The dinosaurs reigned on earth for around 66 million years before being unceremoniously extinguished. To put that into perspective, humans have been hanging about for just 200,000 years. That means that dinosaurs were the Lords of the planet for 330 times longer than we’ve so far managed. And, I doubt we’ll beat their record; not the way we’re going currently.
During the dinosaur’s impressive reign, they came up with some pretty jazzy designs. Today we’re going to meet one of the jazziest of all the jazzers.
Now, although nyctosaurus (or nyctodactylus) is not technically a dinosaur, he was on earth during their elongated reign; his body work has to be one of the most impressive of all ancient beasties.
The odd silhouette of nyctosaurus graced American skies from the late Triassic through to the end of the Cretaceous Period – 228 to 66 million years ago.
Nyctosaurus was a flying reptile, and a close relative of pteranodon who is a little more famous but a lot less weird-looking.
The adult’s wingspan was up to 2 metres. It was an impressive beast – a flying reptile almost as big as a condor. That’s enough to startle anyone. However, in nyctosaurus’ case, there’s something other than its wingspan that draws the eye… what’s that on his head?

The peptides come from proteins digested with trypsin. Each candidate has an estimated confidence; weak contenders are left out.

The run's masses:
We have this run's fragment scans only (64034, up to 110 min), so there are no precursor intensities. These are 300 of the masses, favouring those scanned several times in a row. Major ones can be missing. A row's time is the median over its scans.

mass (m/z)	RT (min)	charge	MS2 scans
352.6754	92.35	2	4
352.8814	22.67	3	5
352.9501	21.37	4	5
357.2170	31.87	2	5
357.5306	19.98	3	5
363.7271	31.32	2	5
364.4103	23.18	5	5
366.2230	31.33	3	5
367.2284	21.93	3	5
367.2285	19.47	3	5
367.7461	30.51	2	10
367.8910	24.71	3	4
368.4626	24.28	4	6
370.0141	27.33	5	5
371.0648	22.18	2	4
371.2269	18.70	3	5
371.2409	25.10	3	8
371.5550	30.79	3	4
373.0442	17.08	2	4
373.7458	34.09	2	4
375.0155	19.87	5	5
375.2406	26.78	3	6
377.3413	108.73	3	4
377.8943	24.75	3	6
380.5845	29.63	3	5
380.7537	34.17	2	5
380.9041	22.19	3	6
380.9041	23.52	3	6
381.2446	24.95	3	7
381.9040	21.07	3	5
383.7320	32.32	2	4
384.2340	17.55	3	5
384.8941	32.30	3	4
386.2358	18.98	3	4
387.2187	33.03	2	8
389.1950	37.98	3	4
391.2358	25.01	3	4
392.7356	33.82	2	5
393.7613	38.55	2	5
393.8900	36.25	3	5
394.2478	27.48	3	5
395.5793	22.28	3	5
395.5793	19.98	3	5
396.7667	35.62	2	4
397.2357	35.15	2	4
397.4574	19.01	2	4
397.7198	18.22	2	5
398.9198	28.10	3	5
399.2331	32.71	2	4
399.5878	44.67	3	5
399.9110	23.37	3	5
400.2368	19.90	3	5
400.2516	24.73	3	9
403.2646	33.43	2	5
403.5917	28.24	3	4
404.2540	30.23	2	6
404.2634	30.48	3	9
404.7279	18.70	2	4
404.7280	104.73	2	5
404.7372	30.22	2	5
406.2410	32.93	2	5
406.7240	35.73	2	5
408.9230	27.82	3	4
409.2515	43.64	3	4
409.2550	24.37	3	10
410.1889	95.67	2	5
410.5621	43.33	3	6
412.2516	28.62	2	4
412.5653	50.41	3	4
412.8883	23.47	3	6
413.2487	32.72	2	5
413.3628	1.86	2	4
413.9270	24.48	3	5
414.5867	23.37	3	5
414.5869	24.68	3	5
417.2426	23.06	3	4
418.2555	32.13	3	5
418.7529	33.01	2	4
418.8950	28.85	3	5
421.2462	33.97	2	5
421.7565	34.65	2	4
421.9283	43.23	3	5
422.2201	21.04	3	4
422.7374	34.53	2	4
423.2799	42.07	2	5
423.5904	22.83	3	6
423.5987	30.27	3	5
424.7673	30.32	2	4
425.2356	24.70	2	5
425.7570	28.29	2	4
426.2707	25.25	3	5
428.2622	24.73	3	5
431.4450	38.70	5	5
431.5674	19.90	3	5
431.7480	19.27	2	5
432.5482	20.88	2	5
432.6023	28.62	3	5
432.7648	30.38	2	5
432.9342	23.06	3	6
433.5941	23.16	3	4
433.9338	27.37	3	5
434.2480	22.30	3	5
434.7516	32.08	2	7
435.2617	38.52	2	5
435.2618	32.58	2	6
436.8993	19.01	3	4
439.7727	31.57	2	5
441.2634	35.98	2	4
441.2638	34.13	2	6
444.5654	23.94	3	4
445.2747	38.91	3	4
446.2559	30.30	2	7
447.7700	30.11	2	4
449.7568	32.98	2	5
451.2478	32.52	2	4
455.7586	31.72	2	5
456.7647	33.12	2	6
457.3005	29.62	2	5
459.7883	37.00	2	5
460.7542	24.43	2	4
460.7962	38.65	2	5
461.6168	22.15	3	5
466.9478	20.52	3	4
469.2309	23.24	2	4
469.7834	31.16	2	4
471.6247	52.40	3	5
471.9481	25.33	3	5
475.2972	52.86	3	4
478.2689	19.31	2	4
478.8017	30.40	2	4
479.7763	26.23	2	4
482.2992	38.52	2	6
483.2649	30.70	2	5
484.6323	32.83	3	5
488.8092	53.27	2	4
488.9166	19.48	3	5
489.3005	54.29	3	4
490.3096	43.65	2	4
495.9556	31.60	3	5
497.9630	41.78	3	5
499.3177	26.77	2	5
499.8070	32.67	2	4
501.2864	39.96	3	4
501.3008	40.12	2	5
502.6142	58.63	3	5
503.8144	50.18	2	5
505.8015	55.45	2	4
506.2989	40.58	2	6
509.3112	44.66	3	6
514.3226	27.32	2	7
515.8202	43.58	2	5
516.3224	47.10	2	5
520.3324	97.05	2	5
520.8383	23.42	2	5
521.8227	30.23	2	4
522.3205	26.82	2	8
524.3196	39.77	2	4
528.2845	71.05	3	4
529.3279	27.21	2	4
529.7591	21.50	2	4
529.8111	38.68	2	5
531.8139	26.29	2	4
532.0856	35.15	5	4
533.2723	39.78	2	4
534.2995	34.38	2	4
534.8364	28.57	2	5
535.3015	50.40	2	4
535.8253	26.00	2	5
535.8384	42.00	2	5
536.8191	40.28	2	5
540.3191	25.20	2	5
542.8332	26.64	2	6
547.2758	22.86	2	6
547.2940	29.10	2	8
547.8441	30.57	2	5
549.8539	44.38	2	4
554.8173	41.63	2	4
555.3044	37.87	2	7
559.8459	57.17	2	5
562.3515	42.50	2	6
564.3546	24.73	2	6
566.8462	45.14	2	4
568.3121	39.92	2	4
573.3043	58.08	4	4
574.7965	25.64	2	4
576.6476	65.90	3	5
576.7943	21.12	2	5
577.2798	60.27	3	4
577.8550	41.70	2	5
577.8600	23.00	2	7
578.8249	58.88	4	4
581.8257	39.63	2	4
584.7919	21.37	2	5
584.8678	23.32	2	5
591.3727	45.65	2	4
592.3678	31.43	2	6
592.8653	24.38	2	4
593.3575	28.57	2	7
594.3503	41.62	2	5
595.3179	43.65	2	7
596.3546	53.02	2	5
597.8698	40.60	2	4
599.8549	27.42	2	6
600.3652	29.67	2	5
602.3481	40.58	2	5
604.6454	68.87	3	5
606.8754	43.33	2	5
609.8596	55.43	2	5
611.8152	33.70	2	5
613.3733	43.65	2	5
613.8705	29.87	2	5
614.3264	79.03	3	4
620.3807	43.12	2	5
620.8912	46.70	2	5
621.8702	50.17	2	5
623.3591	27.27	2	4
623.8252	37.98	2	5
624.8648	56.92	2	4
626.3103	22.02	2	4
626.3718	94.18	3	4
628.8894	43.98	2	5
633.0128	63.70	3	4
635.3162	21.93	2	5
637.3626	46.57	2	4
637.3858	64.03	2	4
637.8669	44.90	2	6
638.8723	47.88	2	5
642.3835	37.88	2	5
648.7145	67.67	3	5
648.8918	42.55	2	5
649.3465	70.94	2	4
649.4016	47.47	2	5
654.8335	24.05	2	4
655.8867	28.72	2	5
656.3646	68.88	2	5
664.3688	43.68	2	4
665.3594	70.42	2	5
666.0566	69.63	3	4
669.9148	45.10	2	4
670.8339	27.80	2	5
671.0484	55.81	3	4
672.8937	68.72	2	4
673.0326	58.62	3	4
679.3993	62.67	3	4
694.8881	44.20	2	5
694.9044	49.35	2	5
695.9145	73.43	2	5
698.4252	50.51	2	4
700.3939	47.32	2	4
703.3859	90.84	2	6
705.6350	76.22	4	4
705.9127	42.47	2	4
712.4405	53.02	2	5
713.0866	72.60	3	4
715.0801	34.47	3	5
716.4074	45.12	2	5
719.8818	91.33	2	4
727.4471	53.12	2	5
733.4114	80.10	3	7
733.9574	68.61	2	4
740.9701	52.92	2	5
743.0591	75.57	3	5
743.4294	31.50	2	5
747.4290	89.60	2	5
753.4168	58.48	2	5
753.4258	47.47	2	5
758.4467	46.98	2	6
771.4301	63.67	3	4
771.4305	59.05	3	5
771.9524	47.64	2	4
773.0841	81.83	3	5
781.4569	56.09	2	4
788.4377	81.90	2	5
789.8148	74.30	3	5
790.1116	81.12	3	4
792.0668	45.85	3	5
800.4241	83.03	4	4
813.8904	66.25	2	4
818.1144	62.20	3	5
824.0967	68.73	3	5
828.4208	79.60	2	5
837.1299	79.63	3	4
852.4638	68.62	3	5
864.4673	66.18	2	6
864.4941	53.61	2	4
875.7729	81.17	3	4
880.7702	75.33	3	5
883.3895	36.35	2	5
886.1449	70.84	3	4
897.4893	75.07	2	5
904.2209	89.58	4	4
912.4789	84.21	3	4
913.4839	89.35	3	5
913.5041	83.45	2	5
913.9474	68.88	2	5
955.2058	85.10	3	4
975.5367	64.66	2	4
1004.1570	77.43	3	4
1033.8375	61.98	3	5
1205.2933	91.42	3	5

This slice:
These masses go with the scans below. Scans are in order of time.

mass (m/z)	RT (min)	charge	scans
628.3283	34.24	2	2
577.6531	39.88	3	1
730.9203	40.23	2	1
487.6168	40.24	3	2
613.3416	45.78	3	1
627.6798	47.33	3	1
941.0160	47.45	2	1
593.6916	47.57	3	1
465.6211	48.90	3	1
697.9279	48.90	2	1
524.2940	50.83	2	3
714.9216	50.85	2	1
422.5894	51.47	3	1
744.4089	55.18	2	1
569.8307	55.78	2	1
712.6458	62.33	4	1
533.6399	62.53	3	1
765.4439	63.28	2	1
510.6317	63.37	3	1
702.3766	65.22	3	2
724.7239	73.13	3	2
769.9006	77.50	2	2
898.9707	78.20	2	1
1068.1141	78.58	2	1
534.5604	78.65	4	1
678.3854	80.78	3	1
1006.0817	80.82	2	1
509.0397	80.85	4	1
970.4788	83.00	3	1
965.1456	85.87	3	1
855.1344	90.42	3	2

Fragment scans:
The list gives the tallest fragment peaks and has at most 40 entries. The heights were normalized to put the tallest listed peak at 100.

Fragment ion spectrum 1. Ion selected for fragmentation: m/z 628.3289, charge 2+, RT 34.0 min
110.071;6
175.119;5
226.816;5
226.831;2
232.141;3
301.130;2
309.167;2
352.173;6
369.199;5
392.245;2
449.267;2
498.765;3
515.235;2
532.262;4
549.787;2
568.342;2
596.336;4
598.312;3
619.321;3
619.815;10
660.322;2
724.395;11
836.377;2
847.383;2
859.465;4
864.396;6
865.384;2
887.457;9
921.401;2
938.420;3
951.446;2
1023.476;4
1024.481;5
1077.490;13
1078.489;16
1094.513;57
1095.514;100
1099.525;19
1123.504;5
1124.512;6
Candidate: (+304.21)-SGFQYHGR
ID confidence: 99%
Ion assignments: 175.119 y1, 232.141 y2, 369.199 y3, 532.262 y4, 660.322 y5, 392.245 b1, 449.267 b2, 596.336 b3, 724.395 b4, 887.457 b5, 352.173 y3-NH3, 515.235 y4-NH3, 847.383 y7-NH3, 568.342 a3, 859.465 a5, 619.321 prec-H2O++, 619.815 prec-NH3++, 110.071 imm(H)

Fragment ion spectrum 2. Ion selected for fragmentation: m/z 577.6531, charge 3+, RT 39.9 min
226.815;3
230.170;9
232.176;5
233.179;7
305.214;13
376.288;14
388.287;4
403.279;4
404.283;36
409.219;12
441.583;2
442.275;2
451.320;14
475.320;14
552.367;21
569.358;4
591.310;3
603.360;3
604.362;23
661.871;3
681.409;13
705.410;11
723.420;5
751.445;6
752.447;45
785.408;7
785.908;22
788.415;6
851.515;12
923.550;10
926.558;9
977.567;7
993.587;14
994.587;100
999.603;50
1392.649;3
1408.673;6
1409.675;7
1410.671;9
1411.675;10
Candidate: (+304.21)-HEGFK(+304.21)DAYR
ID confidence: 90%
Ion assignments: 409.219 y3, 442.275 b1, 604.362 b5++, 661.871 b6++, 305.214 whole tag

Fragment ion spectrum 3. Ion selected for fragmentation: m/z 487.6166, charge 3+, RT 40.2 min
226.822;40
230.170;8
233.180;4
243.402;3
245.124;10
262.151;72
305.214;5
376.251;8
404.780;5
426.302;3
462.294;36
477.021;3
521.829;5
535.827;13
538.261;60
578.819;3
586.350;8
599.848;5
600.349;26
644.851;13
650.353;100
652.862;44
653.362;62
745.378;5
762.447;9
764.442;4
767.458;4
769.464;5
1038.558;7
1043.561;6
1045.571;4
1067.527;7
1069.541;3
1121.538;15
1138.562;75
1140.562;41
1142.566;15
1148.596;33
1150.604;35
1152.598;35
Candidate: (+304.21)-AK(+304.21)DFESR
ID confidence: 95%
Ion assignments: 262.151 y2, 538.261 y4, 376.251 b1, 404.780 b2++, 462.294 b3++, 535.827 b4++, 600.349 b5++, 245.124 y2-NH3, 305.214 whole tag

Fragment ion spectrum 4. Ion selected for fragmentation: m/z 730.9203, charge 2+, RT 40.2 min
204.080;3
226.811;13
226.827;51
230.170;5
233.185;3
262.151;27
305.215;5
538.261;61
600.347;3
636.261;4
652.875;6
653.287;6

The crest of nyctosaurus is a two-pronged affair, the like of which has never been seen before or since. The crest is composed of two long, grooved spars; one sticking up, one sticking back. The upward spar measured around 42 cm and the one pointing backwards, about 32 cm.
What was the jazzy hat for? In short, we don’t know. Initially, there was a theory that it might have had skin stretched across it, acting as a kind of sail. When they did the maths, they found that the theory wasn’t as daft as it sounds.
But, on further inspection, there were no visible skin attachments on the fossil bones, so that theory’s off the table.
Many paleontologists now think that nyctosaurus’ crest might have been purely developed for showing off to prospective mates. Animals certainly do have a penchant for over-egging the sex displays – peacocks are an obvious example.
Although both genders of nyctosaurus seemed to carry these mad hats, no one has any better ideas at the moment. It was a while ago after all.
Nyctosarus, you weirdo, we salute you.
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